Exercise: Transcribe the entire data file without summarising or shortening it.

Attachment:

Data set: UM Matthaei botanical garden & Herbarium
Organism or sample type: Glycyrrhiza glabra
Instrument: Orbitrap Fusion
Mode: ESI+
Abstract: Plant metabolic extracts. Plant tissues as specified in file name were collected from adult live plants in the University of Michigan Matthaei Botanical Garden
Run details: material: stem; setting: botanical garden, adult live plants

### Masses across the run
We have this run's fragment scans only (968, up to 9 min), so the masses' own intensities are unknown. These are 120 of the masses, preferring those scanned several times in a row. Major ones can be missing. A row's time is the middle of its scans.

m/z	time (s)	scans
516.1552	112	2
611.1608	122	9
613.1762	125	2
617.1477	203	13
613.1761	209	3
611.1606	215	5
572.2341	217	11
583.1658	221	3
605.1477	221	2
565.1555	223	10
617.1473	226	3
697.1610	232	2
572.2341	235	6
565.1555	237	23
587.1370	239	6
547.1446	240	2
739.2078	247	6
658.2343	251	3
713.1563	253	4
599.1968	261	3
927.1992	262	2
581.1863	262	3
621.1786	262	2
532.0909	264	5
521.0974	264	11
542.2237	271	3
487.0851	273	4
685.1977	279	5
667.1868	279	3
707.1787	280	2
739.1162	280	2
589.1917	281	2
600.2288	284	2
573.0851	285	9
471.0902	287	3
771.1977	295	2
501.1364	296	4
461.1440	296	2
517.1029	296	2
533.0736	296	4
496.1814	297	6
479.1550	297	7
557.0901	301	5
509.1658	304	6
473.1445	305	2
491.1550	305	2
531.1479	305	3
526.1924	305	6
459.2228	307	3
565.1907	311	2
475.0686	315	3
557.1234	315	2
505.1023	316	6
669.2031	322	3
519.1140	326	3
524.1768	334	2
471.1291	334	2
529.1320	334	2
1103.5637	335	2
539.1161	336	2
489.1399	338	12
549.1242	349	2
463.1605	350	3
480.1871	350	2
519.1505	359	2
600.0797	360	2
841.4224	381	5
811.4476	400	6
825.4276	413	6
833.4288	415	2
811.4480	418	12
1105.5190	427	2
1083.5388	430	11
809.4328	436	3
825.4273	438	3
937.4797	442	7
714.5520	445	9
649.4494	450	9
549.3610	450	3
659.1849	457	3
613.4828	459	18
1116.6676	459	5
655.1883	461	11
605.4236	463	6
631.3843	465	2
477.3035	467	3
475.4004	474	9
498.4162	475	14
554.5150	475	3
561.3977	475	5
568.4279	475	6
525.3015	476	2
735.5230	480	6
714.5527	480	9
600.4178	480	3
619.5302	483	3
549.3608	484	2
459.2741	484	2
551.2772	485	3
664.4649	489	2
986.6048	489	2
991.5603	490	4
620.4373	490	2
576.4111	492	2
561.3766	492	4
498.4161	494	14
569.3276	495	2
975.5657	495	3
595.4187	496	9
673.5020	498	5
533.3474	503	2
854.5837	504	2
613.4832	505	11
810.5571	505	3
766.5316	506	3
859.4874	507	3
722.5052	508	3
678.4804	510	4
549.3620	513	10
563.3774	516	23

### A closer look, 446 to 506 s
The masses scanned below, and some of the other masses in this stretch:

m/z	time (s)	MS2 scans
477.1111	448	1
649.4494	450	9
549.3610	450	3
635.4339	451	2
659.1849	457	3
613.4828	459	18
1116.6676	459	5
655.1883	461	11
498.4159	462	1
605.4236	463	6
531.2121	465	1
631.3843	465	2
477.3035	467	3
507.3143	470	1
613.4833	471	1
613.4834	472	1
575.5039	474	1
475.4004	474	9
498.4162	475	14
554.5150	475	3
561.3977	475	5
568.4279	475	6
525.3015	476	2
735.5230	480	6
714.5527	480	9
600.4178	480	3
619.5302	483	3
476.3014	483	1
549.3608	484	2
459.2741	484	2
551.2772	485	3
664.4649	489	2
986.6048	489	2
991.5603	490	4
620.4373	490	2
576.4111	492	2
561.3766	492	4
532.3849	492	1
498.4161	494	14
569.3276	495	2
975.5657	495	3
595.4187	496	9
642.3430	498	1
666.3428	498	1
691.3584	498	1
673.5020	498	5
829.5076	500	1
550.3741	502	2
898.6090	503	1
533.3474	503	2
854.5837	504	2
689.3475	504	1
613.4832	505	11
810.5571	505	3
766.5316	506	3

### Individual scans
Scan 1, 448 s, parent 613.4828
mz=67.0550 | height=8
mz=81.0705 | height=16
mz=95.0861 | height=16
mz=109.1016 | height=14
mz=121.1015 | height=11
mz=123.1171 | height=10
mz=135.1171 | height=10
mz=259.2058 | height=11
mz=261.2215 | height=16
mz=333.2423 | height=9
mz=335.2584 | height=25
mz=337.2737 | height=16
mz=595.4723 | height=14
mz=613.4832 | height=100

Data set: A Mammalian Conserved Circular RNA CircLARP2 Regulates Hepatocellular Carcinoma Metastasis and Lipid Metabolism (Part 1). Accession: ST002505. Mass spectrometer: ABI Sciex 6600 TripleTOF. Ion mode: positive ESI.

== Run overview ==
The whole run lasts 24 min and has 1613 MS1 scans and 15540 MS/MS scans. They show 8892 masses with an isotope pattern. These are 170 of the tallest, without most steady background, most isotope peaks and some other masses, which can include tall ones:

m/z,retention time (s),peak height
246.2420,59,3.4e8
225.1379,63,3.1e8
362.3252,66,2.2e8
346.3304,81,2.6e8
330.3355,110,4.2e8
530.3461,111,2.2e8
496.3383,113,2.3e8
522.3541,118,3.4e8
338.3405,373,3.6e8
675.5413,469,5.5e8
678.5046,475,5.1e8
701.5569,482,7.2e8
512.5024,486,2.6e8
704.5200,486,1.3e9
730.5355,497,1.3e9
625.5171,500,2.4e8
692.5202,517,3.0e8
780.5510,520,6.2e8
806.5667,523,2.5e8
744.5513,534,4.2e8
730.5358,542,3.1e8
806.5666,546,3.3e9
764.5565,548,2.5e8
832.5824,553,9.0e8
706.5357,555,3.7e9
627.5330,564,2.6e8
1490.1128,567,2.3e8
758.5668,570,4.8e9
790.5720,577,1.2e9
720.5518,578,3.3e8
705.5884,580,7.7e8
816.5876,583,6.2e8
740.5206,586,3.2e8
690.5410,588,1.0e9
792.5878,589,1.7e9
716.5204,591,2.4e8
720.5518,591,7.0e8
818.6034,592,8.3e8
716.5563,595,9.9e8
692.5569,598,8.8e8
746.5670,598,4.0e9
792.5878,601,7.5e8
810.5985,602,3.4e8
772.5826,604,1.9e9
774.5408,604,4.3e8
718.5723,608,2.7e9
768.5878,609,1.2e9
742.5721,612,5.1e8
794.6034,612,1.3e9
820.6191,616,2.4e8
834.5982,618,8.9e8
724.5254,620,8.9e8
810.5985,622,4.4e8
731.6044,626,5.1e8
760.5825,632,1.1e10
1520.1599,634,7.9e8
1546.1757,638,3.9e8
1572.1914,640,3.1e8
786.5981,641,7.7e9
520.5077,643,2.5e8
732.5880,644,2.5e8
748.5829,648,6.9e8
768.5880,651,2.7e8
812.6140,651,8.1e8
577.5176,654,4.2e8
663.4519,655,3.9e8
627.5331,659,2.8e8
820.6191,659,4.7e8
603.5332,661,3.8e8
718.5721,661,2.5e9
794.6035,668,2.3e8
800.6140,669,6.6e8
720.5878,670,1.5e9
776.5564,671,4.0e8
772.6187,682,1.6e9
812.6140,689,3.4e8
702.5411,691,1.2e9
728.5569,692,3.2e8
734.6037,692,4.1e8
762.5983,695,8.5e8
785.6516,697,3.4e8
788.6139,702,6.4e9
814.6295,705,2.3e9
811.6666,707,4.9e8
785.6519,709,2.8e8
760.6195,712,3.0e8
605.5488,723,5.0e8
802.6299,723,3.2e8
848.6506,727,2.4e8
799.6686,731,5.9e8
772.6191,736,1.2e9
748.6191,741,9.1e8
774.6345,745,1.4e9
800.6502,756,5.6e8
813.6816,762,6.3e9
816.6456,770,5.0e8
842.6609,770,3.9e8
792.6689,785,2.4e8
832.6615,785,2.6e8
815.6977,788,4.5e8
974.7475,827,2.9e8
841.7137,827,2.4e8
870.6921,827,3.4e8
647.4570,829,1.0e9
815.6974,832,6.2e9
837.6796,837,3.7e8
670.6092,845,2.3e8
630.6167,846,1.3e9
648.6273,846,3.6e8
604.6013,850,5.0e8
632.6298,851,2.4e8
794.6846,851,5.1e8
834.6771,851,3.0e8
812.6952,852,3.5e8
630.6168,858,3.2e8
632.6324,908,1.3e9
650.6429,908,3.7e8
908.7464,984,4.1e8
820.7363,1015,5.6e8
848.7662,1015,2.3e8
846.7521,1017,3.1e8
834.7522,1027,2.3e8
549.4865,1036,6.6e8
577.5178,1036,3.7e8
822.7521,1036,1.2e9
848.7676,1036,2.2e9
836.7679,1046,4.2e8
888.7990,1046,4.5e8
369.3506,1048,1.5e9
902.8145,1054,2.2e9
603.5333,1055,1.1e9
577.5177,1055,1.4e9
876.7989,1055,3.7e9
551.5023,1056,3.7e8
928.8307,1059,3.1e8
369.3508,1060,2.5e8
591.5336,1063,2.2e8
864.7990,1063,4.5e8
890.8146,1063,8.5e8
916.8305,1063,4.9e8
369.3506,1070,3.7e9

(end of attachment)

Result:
Data set: UM Matthaei botanical garden & Herbarium
Organism or sample type: Glycyrrhiza glabra
Instrument: Orbitrap Fusion
Mode: ESI+
Abstract: Plant metabolic extracts. Plant tissues as specified in file name were collected from adult live plants in the University of Michigan Matthaei Botanical Garden
Run details: material: stem; setting: botanical garden, adult live plants

### Masses across the run
We have this run's fragment scans only (968, up to 9 min), so the masses' own intensities are unknown. These are 120 of the masses, preferring those scanned several times in a row. Major ones can be missing. A row's time is the middle of its scans.

m/z	time (s)	scans
516.1552	112	2
611.1608	122	9
613.1762	125	2
617.1477	203	13
613.1761	209	3
611.1606	215	5
572.2341	217	11
583.1658	221	3
605.1477	221	2
565.1555	223	10
617.1473	226	3
697.1610	232	2
572.2341	235	6
565.1555	237	23
587.1370	239	6
547.1446	240	2
739.2078	247	6
658.2343	251	3
713.1563	253	4
599.1968	261	3
927.1992	262	2
581.1863	262	3
621.1786	262	2
532.0909	264	5
521.0974	264	11
542.2237	271	3
487.0851	273	4
685.1977	279	5
667.1868	279	3
707.1787	280	2
739.1162	280	2
589.1917	281	2
600.2288	284	2
573.0851	285	9
471.0902	287	3
771.1977	295	2
501.1364	296	4
461.1440	296	2
517.1029	296	2
533.0736	296	4
496.1814	297	6
479.1550	297	7
557.0901	301	5
509.1658	304	6
473.1445	305	2
491.1550	305	2
531.1479	305	3
526.1924	305	6
459.2228	307	3
565.1907	311	2
475.0686	315	3
557.1234	315	2
505.1023	316	6
669.2031	322	3
519.1140	326	3
524.1768	334	2
471.1291	334	2
529.1320	334	2
1103.5637	335	2
539.1161	336	2
489.1399	338	12
549.1242	349	2
463.1605	350	3
480.1871	350	2
519.1505	359	2
600.0797	360	2
841.4224	381	5
811.4476	400	6
825.4276	413	6
833.4288	415	2
811.4480	418	12
1105.5190	427	2
1083.5388	430	11
809.4328	436	3
825.4273	438	3
937.4797	442	7
714.5520	445	9
649.4494	450	9
549.3610	450	3
659.1849	457	3
613.4828	459	18
1116.6676	459	5
655.1883	461	11
605.4236	463	6
631.3843	465	2
477.3035	467	3
475.4004	474	9
498.4162	475	14
554.5150	475	3
561.3977	475	5
568.4279	475	6
525.3015	476	2
735.5230	480	6
714.5527	480	9
600.4178	480	3
619.5302	483	3
549.3608	484	2
459.2741	484	2
551.2772	485	3
664.4649	489	2
986.6048	489	2
991.5603	490	4
620.4373	490	2
576.4111	492	2
561.3766	492	4
498.4161	494	14
569.3276	495	2
975.5657	495	3
595.4187	496	9
673.5020	498	5
533.3474	503	2
854.5837	504	2
613.4832	505	11
810.5571	505	3
766.5316	506	3
859.4874	507	3
722.5052	508	3
678.4804	510	4
549.3620	513	10
563.3774	516	23

### A closer look, 446 to 506 s
The masses scanned below, and some of the other masses in this stretch:

m/z	time (s)	MS2 scans
477.1111	448	1
649.4494	450	9
549.3610	450	3
635.4339	451	2
659.1849	457	3
613.4828	459	18
1116.6676	459	5
655.1883	461	11
498.4159	462	1
605.4236	463	6
531.2121	465	1
631.3843	465	2
477.3035	467	3
507.3143	470	1
613.4833	471	1
613.4834	472	1
575.5039	474	1
475.4004	474	9
498.4162	475	14
554.5150	475	3
561.3977	475	5
568.4279	475	6
525.3015	476	2
735.5230	480	6
714.5527	480	9
600.4178	480	3
619.5302	483	3
476.3014	483	1
549.3608	484	2
459.2741	484	2
551.2772	485	3
664.4649	489	2
986.6048	489	2
991.5603	490	4
620.4373	490	2
576.4111	492	2
561.3766	492	4
532.3849	492	1
498.4161	494	14
569.3276	495	2
975.5657	495	3
595.4187	496	9
642.3430	498	1
666.3428	498	1
691.3584	498	1
673.5020	498	5
829.5076	500	1
550.3741	502	2
898.6090	503	1
533.3474	503	2
854.5837	504	2
689.3475	504	1
613.4832	505	11
810.5571	505	3
766.5316	506	3

### Individual scans
Scan 1, 448 s, parent 613.4828
mz=67.0550 | height=8
mz=81.0705 | height=16
mz=95.0861 | height=16
mz=109.1016 | height=14
mz=121.1015 | height=11
mz=123.1171 | height=10
mz=135.1171 | height=10
mz=259.2058 | height=11
mz=261.2215 | height=16
mz=333.2423 | height=9
mz=335.2584 | height=25
mz=337.2737 | height=16
mz=595.4723 | height=14
mz=613.4832 | height=100

Data set: A Mammalian Conserved Circular RNA CircLARP2 Regulates Hepatocellular Carcinoma Metastasis and Lipid Metabolism (Part 1). Accession: ST002505. Mass spectrometer: ABI Sciex 6600 TripleTOF. Ion mode: positive ESI.

== Run overview ==
The whole run lasts 24 min and has 1613 MS1 scans and 15540 MS/MS scans. They show 8892 masses with an isotope pattern. These are 170 of the tallest, without most steady background, most isotope peaks and some other masses, which can include tall ones:

m/z,retention time (s),peak height
246.2420,59,3.4e8
225.1379,63,3.1e8
362.3252,66,2.2e8
346.3304,81,2.6e8
330.3355,110,4.2e8
530.3461,111,2.2e8
496.3383,113,2.3e8
522.3541,118,3.4e8
338.3405,373,3.6e8
675.5413,469,5.5e8
678.5046,475,5.1e8
701.5569,482,7.2e8
512.5024,486,2.6e8
704.5200,486,1.3e9
730.5355,497,1.3e9
625.5171,500,2.4e8
692.5202,517,3.0e8
780.5510,520,6.2e8
806.5667,523,2.5e8
744.5513,534,4.2e8
730.5358,542,3.1e8
806.5666,546,3.3e9
764.5565,548,2.5e8
832.5824,553,9.0e8
706.5357,555,3.7e9
627.5330,564,2.6e8
1490.1128,567,2.3e8
758.5668,570,4.8e9
790.5720,577,1.2e9
720.5518,578,3.3e8
705.5884,580,7.7e8
816.5876,583,6.2e8
740.5206,586,3.2e8
690.5410,588,1.0e9
792.5878,589,1.7e9
716.5204,591,2.4e8
720.5518,591,7.0e8
818.6034,592,8.3e8
716.5563,595,9.9e8
692.5569,598,8.8e8
746.5670,598,4.0e9
792.5878,601,7.5e8
810.5985,602,3.4e8
772.5826,604,1.9e9
774.5408,604,4.3e8
718.5723,608,2.7e9
768.5878,609,1.2e9
742.5721,612,5.1e8
794.6034,612,1.3e9
820.6191,616,2.4e8
834.5982,618,8.9e8
724.5254,620,8.9e8
810.5985,622,4.4e8
731.6044,626,5.1e8
760.5825,632,1.1e10
1520.1599,634,7.9e8
1546.1757,638,3.9e8
1572.1914,640,3.1e8
786.5981,641,7.7e9
520.5077,643,2.5e8
732.5880,644,2.5e8
748.5829,648,6.9e8
768.5880,651,2.7e8
812.6140,651,8.1e8
577.5176,654,4.2e8
663.4519,655,3.9e8
627.5331,659,2.8e8
820.6191,659,4.7e8
603.5332,661,3.8e8
718.5721,661,2.5e9
794.6035,668,2.3e8
800.6140,669,6.6e8
720.5878,670,1.5e9
776.5564,671,4.0e8
772.6187,682,1.6e9
812.6140,689,3.4e8
702.5411,691,1.2e9
728.5569,692,3.2e8
734.6037,692,4.1e8
762.5983,695,8.5e8
785.6516,697,3.4e8
788.6139,702,6.4e9
814.6295,705,2.3e9
811.6666,707,4.9e8
785.6519,709,2.8e8
760.6195,712,3.0e8
605.5488,723,5.0e8
802.6299,723,3.2e8
848.6506,727,2.4e8
799.6686,731,5.9e8
772.6191,736,1.2e9
748.6191,741,9.1e8
774.6345,745,1.4e9
800.6502,756,5.6e8
813.6816,762,6.3e9
816.6456,770,5.0e8
842.6609,770,3.9e8
792.6689,785,2.4e8
832.6615,785,2.6e8
815.6977,788,4.5e8
974.7475,827,2.9e8
841.7137,827,2.4e8
870.6921,827,3.4e8
647.4570,829,1.0e9
815.6974,832,6.2e9
837.6796,837,3.7e8
670.6092,845,2.3e8
630.6167,846,1.3e9
648.6273,846,3.6e8
604.6013,850,5.0e8
632.6298,851,2.4e8
794.6846,851,5.1e8
834.6771,851,3.0e8
812.6952,852,3.5e8
630.6168,858,3.2e8
632.6324,908,1.3e9
650.6429,908,3.7e8
908.7464,984,4.1e8
820.7363,1015,5.6e8
848.7662,1015,2.3e8
846.7521,1017,3.1e8
834.7522,1027,2.3e8
549.4865,1036,6.6e8
577.5178,1036,3.7e8
822.7521,1036,1.2e9
848.7676,1036,2.2e9
836.7679,1046,4.2e8
888.7990,1046,4.5e8
369.3506,1048,1.5e9
902.8145,1054,2.2e9
603.5333,1055,1.1e9
577.5177,1055,1.4e9
876.7989,1055,3.7e9
551.5023,1056,3.7e8
928.8307,1059,3.1e8
369.3508,1060,2.5e8
591.5336,1063,2.2e8
864.7990,1063,4.5e8
890.8146,1063,8.5e8
916.8305,1063,4.9e8
369.3506,1070,3.7e9